Her rucksack was in a corner of the wardrobe where it had lain since the trip to Bristol to see Jenny, Alan and the kids. She managed to haul it out without rattling the vacant hangers, unzipped it, and quickly crammed in underwear, leggings, tee-shirts and her two favourite sweaters. Jenny was seven months pregnant; there would be plenty of spare clothes to tide her over for a few weeks, and January’s salary had gone into her account yesterday. No need to transfer any of it into the joint household account this time, it was all hers. She still had some holiday in hand; they could take that instead of notice. Briefly, she thanked Dave for his timing. Then she put her comb, make-up and perfume into a side compartment and fastened the zips. Purse, plastic cards and cheque book were already in her light shoulder bag, which could stay on her lap in the coach.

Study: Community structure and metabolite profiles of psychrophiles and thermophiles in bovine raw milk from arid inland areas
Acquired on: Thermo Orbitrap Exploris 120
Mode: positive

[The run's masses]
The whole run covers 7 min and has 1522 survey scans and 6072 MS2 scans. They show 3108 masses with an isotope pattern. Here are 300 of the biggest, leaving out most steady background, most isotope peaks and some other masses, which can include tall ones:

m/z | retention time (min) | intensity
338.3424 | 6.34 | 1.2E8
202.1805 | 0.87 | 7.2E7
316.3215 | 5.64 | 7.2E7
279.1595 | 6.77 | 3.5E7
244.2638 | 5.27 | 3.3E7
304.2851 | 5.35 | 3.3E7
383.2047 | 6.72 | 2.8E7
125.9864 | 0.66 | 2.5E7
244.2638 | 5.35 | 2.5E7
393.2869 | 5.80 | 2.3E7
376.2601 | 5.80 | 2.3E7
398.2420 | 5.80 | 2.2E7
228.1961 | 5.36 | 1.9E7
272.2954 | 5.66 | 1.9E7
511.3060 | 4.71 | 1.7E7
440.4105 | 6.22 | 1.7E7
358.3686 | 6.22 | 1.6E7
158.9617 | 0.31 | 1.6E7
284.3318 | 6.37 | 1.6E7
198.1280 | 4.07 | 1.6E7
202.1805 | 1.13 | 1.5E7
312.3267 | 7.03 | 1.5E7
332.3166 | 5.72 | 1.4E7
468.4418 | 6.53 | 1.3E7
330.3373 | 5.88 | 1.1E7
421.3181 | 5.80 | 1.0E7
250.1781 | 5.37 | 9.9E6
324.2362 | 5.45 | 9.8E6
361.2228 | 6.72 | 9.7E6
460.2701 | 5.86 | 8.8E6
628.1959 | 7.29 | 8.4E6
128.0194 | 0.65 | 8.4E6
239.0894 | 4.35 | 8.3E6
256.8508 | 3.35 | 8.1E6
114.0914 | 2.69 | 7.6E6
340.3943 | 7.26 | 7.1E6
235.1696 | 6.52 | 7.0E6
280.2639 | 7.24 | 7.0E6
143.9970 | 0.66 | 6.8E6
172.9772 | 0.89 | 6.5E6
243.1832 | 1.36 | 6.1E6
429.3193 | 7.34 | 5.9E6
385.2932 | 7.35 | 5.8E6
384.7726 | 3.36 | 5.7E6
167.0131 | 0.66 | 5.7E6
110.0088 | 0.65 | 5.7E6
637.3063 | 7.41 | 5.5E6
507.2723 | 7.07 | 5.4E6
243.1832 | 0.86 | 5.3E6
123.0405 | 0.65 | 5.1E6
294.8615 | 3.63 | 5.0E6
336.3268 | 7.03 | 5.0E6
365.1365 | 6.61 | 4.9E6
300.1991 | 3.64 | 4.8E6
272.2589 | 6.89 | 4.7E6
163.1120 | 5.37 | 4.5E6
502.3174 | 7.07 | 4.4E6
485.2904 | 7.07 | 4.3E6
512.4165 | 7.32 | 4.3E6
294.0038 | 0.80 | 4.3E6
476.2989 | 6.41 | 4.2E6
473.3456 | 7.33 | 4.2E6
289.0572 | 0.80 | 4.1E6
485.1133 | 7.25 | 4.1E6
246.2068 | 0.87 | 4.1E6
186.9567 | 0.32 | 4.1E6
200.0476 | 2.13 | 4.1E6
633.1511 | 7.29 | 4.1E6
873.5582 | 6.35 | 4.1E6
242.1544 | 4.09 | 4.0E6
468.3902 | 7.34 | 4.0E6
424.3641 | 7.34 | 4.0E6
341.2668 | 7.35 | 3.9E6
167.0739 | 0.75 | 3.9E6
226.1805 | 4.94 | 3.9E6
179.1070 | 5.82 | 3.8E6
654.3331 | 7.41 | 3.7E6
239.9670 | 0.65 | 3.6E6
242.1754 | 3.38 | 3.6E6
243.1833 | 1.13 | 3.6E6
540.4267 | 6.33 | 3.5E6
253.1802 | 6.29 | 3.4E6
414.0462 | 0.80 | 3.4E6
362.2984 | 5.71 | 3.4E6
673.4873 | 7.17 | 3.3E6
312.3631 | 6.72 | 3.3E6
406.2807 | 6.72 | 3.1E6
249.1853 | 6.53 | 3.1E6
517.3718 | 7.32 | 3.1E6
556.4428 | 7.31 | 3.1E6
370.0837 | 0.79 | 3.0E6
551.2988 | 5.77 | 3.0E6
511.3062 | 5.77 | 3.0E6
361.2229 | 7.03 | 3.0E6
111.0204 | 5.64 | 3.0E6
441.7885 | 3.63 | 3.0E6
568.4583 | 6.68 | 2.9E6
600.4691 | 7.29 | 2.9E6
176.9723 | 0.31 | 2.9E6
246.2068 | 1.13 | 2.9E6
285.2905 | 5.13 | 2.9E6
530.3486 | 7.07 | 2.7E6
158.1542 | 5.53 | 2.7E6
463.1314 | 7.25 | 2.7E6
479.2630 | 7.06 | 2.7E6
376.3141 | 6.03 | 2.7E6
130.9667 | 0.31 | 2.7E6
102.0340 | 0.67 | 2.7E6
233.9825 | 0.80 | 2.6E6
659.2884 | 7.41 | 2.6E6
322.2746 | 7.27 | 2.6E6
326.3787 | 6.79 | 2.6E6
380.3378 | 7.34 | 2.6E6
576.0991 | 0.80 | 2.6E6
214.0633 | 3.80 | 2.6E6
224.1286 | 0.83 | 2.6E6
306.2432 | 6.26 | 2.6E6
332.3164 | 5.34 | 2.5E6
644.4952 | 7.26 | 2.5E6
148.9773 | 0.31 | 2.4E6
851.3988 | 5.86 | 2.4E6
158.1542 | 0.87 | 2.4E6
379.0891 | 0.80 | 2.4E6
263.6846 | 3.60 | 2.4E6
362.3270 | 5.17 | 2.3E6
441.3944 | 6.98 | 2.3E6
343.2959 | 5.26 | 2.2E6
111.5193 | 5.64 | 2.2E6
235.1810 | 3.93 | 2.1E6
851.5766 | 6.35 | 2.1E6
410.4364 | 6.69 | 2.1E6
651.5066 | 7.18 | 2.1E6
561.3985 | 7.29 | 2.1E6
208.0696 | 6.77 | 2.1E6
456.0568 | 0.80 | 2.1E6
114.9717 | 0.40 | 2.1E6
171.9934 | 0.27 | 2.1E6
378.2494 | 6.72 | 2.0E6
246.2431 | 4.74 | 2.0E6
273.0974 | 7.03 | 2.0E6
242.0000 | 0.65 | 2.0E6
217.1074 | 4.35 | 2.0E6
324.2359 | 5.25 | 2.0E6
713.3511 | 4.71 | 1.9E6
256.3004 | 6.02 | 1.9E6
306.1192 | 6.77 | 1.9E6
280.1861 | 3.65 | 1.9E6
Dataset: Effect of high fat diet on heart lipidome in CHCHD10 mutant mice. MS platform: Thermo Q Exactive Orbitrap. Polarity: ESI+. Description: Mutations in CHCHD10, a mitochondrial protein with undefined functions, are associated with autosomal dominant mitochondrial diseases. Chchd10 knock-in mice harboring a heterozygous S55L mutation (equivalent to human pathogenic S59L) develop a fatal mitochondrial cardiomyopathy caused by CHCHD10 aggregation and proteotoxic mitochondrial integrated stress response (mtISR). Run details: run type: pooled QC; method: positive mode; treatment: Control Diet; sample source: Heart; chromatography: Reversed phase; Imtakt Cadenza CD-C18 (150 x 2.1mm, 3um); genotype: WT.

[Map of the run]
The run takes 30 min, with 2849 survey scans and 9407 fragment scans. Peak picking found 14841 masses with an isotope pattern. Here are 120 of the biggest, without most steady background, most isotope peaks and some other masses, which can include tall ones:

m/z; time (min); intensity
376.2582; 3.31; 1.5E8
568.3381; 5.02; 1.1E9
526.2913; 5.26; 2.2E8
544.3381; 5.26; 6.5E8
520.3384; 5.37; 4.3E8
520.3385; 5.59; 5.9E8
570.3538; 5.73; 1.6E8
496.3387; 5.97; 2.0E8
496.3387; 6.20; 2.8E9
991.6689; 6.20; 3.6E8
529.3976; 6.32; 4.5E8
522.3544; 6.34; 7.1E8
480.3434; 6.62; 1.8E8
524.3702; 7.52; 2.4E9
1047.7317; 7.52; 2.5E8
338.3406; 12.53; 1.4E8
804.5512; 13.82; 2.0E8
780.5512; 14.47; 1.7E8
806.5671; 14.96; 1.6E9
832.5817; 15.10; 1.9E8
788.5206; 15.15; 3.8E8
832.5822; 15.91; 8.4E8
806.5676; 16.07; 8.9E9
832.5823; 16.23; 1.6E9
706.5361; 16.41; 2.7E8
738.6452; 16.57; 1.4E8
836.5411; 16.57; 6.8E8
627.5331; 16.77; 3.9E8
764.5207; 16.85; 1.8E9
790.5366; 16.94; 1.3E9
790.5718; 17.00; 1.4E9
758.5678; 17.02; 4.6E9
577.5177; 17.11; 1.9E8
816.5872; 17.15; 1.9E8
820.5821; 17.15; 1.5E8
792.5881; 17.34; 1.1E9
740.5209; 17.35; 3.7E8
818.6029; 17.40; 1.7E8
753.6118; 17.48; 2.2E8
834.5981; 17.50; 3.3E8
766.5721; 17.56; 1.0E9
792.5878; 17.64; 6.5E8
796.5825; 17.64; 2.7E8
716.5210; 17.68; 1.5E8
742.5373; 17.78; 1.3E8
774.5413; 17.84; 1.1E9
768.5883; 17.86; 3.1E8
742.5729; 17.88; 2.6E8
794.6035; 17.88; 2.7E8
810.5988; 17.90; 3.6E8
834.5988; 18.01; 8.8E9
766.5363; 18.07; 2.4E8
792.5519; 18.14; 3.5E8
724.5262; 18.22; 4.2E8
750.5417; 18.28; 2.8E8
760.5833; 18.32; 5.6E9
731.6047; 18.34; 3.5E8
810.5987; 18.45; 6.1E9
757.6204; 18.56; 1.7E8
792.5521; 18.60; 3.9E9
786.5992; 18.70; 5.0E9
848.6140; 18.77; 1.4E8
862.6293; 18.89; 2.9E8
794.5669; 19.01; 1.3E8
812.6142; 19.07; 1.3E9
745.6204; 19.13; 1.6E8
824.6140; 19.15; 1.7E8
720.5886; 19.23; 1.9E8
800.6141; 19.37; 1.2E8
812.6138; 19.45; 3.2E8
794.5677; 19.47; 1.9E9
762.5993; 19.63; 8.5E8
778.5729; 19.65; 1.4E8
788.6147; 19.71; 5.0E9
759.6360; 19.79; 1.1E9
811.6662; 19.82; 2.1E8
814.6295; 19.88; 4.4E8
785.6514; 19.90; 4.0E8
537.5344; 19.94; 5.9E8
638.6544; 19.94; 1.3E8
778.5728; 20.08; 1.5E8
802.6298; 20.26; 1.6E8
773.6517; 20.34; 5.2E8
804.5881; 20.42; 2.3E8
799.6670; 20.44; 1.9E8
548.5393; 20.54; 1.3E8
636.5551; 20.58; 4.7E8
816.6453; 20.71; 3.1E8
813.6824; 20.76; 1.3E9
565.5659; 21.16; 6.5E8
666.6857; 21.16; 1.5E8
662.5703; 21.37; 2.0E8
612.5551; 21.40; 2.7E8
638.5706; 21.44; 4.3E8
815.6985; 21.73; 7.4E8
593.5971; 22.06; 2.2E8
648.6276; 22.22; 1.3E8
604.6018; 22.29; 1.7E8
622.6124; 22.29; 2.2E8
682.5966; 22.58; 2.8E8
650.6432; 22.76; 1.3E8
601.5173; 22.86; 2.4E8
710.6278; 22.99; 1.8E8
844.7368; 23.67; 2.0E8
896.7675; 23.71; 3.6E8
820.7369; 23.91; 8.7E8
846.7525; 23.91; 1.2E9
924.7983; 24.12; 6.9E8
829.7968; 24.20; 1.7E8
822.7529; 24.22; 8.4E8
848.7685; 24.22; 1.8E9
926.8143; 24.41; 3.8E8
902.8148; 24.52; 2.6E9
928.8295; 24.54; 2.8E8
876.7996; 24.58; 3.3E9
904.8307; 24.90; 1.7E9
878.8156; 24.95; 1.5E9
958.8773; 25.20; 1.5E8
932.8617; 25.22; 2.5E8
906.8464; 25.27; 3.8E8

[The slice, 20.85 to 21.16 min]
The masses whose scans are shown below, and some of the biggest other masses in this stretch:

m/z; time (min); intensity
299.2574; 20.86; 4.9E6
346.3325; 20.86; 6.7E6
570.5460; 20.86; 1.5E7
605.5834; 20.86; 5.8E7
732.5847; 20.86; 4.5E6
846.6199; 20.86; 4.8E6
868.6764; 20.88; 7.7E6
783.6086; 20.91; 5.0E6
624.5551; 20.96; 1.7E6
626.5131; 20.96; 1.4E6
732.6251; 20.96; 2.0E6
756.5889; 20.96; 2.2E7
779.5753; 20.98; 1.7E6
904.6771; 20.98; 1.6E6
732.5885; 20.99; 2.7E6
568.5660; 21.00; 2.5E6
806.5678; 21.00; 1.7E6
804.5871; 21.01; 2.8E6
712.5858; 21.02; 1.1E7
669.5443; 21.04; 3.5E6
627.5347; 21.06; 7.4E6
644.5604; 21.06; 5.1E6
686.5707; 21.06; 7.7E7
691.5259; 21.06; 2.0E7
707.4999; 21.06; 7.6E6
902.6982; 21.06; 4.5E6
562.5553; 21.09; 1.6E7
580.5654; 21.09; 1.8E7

She slipped on her winter jacket, wrapped a scarf loosely round her neck, and pushed gloves into her pockets. The she took a last look round the bedroom. Dave’s black leather jacket hung on the back of the door, along with the blue woollen hat and scarf his mother had knitted for him a couple of years ago. A variety of footwear stood on the floor of the wardrobe. All his other clothes were in the bath. Carol gave a little nod of satisfaction, hitched the rucksack onto her shoulders, picked up her bag, and went out into the hall. As she closed the door softly, her husband emitted a long, quavering beer and biriyani fart. He would wake soon.